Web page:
The 2010 U. S. health care reform law, better known as the Patient Protection and Affordable Care Act (PPACA) gave states until Jan.1, 2013, to create “insurance exchanges” in which individuals and small businesses could shop for insurance policies. If the states don’t set up the exchanges, the federal government will step in and operate the exchanges for them. In states with conservative Republican leadership, such as Georgia and Tennessee, the deadline has put state leaders in a Catch 22: They hope the U.S. Supreme Court will overturn the Affordable Care Act this spring or summer or that the election of a new Republican-controlled Congress and White House would pave the way for the repeal or defunding of the law because the Republicans don’t want to implement health care exchanges under the Obama law. With less than a year before state legislation must be in place to implement this critical part of national healthcare reform, Tennessee And Georgia, along with 18 other states, have not made substantial progress toward meeting federal deadlines, according to reports from several nonpartisan organizations.
According to a recent editorial which appeared in the Los Angeles Times, “Each state should set up an exchange regardless of how its lawmakers feel about ‘Obamacare’ because it would help ameliorate the very real problems consumers face in the health insurance market.” One of the main goals of the Affordable care Act is to extend coverage to millions of Americans who can’t obtain insurance today. These are typically people with pre-existing medical conditions or limited incomes whose employers don’t offer health benefits. They may be unable to afford the individual policies sold in their states, or insurers may refuse to cover them because of their history of health problems.
Starting in Jan. 2013, the law provides subsidies to help lower-income families buy policies, and it prohibits insurers from excluding applicants with pre-existing conditions or charging them higher rates. To deter people from buying coverage only after they get sick, the law will also require all American adults to carry insurance or pay a penalty to the IRS. The subsidies and the mandate to buy insurance are two of the most hotly disputed elements of the Affordable Care Act. Less controversial are the efforts to slow the growth in health care costs by making the system more efficient and effective, to shift the incentives in health care from treating sickness to promoting wellness, and to help consumers be smarter shoppers for insurance.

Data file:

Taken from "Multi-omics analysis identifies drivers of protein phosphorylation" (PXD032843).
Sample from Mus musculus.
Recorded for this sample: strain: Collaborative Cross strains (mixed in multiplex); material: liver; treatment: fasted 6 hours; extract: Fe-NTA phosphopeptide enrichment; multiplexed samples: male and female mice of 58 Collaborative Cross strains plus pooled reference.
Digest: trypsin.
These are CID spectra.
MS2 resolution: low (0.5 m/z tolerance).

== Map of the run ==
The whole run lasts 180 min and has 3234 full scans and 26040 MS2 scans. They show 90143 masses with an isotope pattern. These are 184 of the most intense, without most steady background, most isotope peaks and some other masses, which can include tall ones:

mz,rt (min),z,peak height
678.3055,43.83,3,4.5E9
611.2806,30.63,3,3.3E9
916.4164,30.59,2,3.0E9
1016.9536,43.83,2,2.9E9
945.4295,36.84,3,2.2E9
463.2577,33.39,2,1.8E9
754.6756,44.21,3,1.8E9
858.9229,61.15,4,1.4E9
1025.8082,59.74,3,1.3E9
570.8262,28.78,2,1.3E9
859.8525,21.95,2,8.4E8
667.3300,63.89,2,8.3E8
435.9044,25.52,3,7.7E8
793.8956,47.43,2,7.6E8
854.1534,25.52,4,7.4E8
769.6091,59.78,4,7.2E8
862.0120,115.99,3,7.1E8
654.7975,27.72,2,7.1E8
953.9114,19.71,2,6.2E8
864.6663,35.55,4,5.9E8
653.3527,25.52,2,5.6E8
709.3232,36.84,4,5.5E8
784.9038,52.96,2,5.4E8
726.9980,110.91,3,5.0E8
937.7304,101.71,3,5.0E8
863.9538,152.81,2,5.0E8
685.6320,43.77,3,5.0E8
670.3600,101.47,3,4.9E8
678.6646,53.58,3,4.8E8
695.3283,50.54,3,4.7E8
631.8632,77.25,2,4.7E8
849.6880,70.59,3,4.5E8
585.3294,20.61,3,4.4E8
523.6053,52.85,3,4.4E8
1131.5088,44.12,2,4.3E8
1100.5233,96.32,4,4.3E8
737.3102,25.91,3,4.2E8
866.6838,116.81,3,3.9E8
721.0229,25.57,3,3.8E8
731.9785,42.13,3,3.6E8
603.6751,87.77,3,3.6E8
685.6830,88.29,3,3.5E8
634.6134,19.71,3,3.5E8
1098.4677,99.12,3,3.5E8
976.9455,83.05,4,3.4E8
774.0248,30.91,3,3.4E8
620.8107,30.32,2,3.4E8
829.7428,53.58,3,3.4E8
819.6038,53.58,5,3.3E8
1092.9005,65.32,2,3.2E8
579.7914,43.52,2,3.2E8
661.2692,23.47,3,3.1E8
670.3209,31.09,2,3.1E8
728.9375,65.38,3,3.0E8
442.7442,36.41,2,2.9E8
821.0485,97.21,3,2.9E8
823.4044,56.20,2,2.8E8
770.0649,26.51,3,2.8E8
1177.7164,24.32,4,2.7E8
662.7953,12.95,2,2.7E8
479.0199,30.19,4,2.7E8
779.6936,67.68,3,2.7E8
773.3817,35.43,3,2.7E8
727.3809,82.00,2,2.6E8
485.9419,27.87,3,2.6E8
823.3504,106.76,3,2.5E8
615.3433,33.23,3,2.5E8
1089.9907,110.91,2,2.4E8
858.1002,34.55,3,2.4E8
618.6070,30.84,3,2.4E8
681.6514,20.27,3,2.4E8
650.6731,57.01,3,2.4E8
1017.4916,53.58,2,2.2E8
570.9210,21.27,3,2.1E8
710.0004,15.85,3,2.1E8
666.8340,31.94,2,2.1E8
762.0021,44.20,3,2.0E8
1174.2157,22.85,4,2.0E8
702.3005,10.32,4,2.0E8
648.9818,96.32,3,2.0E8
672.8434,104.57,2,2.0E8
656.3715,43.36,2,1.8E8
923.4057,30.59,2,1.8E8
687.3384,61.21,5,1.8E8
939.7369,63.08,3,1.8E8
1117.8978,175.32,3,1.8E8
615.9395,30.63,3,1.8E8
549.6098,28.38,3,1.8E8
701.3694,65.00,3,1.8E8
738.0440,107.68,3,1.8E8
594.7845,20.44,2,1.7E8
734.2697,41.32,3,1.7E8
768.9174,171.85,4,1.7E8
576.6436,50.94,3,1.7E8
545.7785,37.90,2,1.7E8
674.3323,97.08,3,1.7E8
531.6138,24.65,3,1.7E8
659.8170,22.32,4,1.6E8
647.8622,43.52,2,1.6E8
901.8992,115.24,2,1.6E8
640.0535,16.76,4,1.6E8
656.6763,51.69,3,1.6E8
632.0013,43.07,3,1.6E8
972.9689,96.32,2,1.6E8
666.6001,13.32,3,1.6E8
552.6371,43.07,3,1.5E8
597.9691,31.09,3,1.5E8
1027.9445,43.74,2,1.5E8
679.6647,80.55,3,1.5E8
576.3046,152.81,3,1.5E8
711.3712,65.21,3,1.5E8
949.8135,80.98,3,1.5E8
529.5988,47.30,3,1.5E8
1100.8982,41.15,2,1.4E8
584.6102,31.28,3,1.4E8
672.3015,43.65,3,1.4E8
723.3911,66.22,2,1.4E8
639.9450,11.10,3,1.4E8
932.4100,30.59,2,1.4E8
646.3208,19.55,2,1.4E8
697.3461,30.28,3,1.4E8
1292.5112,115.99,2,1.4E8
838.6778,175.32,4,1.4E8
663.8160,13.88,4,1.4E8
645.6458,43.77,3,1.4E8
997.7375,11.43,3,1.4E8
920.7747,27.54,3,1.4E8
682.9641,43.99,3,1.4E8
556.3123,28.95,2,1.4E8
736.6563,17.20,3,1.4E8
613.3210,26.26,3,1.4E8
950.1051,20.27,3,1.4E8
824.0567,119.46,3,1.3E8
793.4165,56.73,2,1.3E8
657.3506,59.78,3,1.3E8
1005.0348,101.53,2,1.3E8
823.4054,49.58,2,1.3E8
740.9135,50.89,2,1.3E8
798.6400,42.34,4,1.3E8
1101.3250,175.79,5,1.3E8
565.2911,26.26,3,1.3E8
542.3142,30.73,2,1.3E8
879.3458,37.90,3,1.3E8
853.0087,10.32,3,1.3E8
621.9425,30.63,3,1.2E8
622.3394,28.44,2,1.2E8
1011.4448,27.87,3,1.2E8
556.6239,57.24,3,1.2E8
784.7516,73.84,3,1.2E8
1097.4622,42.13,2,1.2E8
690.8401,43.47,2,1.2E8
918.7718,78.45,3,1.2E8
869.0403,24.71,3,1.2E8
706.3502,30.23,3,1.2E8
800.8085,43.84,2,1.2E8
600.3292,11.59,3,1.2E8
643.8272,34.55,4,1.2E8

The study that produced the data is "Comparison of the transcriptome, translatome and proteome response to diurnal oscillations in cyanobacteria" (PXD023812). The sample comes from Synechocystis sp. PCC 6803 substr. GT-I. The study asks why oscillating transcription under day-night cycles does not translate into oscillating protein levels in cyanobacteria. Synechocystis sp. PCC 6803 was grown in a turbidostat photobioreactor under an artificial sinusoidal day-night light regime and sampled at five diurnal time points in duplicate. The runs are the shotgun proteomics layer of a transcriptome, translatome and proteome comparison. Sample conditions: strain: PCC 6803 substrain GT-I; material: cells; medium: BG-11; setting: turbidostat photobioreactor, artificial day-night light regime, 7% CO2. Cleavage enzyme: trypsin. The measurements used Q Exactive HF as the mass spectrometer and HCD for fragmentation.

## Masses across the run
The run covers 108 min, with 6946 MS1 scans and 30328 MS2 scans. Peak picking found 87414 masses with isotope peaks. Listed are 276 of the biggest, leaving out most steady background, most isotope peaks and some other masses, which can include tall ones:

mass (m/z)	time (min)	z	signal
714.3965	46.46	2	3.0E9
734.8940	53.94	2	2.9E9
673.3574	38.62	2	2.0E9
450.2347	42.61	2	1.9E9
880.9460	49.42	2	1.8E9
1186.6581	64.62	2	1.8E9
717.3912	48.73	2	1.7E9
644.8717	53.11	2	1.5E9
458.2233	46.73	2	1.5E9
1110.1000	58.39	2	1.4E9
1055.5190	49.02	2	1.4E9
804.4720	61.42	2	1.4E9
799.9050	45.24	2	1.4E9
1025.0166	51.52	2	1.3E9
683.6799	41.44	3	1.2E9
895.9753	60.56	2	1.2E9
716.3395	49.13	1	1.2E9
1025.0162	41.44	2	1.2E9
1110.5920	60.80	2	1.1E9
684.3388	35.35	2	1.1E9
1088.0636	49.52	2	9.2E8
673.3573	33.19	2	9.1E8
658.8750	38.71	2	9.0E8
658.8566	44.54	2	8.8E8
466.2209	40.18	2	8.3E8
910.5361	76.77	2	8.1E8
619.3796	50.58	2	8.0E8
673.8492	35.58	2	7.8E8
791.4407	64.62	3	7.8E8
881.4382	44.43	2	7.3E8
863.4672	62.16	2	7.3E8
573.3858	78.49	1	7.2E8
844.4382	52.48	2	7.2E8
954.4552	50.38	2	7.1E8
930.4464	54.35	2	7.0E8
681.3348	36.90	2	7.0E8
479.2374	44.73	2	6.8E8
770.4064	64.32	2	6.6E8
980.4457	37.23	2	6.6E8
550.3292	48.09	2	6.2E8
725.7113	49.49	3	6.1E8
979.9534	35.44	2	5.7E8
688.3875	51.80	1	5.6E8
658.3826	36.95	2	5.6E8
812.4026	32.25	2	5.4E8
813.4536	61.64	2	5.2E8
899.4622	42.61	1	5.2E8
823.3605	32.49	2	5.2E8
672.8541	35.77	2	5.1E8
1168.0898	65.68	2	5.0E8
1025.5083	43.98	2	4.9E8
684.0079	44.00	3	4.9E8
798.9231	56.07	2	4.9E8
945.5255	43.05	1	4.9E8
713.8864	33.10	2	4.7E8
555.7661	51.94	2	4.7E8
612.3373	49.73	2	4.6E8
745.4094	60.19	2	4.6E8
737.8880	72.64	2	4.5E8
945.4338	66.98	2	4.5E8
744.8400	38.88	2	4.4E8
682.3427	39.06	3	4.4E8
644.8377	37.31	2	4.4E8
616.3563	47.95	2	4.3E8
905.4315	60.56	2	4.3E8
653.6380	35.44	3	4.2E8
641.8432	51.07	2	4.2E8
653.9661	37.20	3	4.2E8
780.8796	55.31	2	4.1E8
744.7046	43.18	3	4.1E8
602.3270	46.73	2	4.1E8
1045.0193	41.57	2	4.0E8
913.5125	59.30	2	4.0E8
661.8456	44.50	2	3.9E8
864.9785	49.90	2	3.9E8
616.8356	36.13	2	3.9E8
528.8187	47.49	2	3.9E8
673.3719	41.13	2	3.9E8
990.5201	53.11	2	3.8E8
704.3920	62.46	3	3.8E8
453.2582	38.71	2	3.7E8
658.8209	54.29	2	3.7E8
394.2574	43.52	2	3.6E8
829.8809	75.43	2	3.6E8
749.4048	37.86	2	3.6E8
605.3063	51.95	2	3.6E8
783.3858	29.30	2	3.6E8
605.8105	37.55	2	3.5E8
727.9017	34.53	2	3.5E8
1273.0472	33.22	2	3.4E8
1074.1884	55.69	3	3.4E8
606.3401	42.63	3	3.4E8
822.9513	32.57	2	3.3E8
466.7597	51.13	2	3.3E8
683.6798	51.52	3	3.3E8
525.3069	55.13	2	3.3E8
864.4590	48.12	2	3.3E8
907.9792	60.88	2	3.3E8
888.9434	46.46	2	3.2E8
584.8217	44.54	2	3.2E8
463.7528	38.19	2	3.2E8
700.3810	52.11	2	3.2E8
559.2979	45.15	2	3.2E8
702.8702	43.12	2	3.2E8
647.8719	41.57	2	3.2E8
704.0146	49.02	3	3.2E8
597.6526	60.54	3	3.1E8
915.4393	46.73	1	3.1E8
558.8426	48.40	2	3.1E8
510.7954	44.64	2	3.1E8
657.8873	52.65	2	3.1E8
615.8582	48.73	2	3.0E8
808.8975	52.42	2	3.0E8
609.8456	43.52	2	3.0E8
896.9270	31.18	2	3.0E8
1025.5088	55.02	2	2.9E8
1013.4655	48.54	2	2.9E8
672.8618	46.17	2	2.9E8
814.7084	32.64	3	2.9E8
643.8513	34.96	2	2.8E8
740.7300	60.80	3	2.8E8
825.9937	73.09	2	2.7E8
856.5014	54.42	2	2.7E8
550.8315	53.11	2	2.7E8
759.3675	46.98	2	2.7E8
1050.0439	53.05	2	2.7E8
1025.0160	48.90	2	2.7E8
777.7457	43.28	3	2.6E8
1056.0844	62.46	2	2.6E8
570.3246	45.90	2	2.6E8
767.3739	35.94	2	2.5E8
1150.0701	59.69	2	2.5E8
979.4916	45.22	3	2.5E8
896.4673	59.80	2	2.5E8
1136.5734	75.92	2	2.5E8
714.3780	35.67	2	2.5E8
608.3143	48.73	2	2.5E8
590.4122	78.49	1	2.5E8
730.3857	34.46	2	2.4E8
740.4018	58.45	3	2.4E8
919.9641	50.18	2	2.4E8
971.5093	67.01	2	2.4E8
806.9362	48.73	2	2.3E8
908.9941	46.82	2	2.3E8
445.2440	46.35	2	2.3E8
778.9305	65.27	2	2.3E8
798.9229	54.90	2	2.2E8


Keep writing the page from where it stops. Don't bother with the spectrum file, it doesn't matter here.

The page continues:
That’s where the health insurance exchanges come in: Insurers offer standardized policies in formats that make them easy to compare with other companies’ offerings. The exchanges can be run potentially by the government, private for profit insurance companies or by private nonprofit companies. The main value for the consumers is in the convenience and transparency the exchanges provide. No longer would the consumer have to wander from agent to agent or website to website to find out what their options were. Nor would they have to transfer each insurer’s fine print to measure the total value of its policies. Enabling consumers to compare services and prices should remove some of the artificial barriers to competition in insurance as well as make it harder for companies to raise premiums. The exchanges’ role in promoting competition helps explain why the concept has long drawn support from health care reformers on both sides of the aisle. One of the first proposals for exchanges was in the Bill Senate Republicans offered in 1993 as an alternative to President Clinton’s ill-fated health care initiative. House Budget Committee Chairman Paul Ryan, R-Wisconsin, has made insurance exchanges a key feature in his proposed overhaul of Medicare.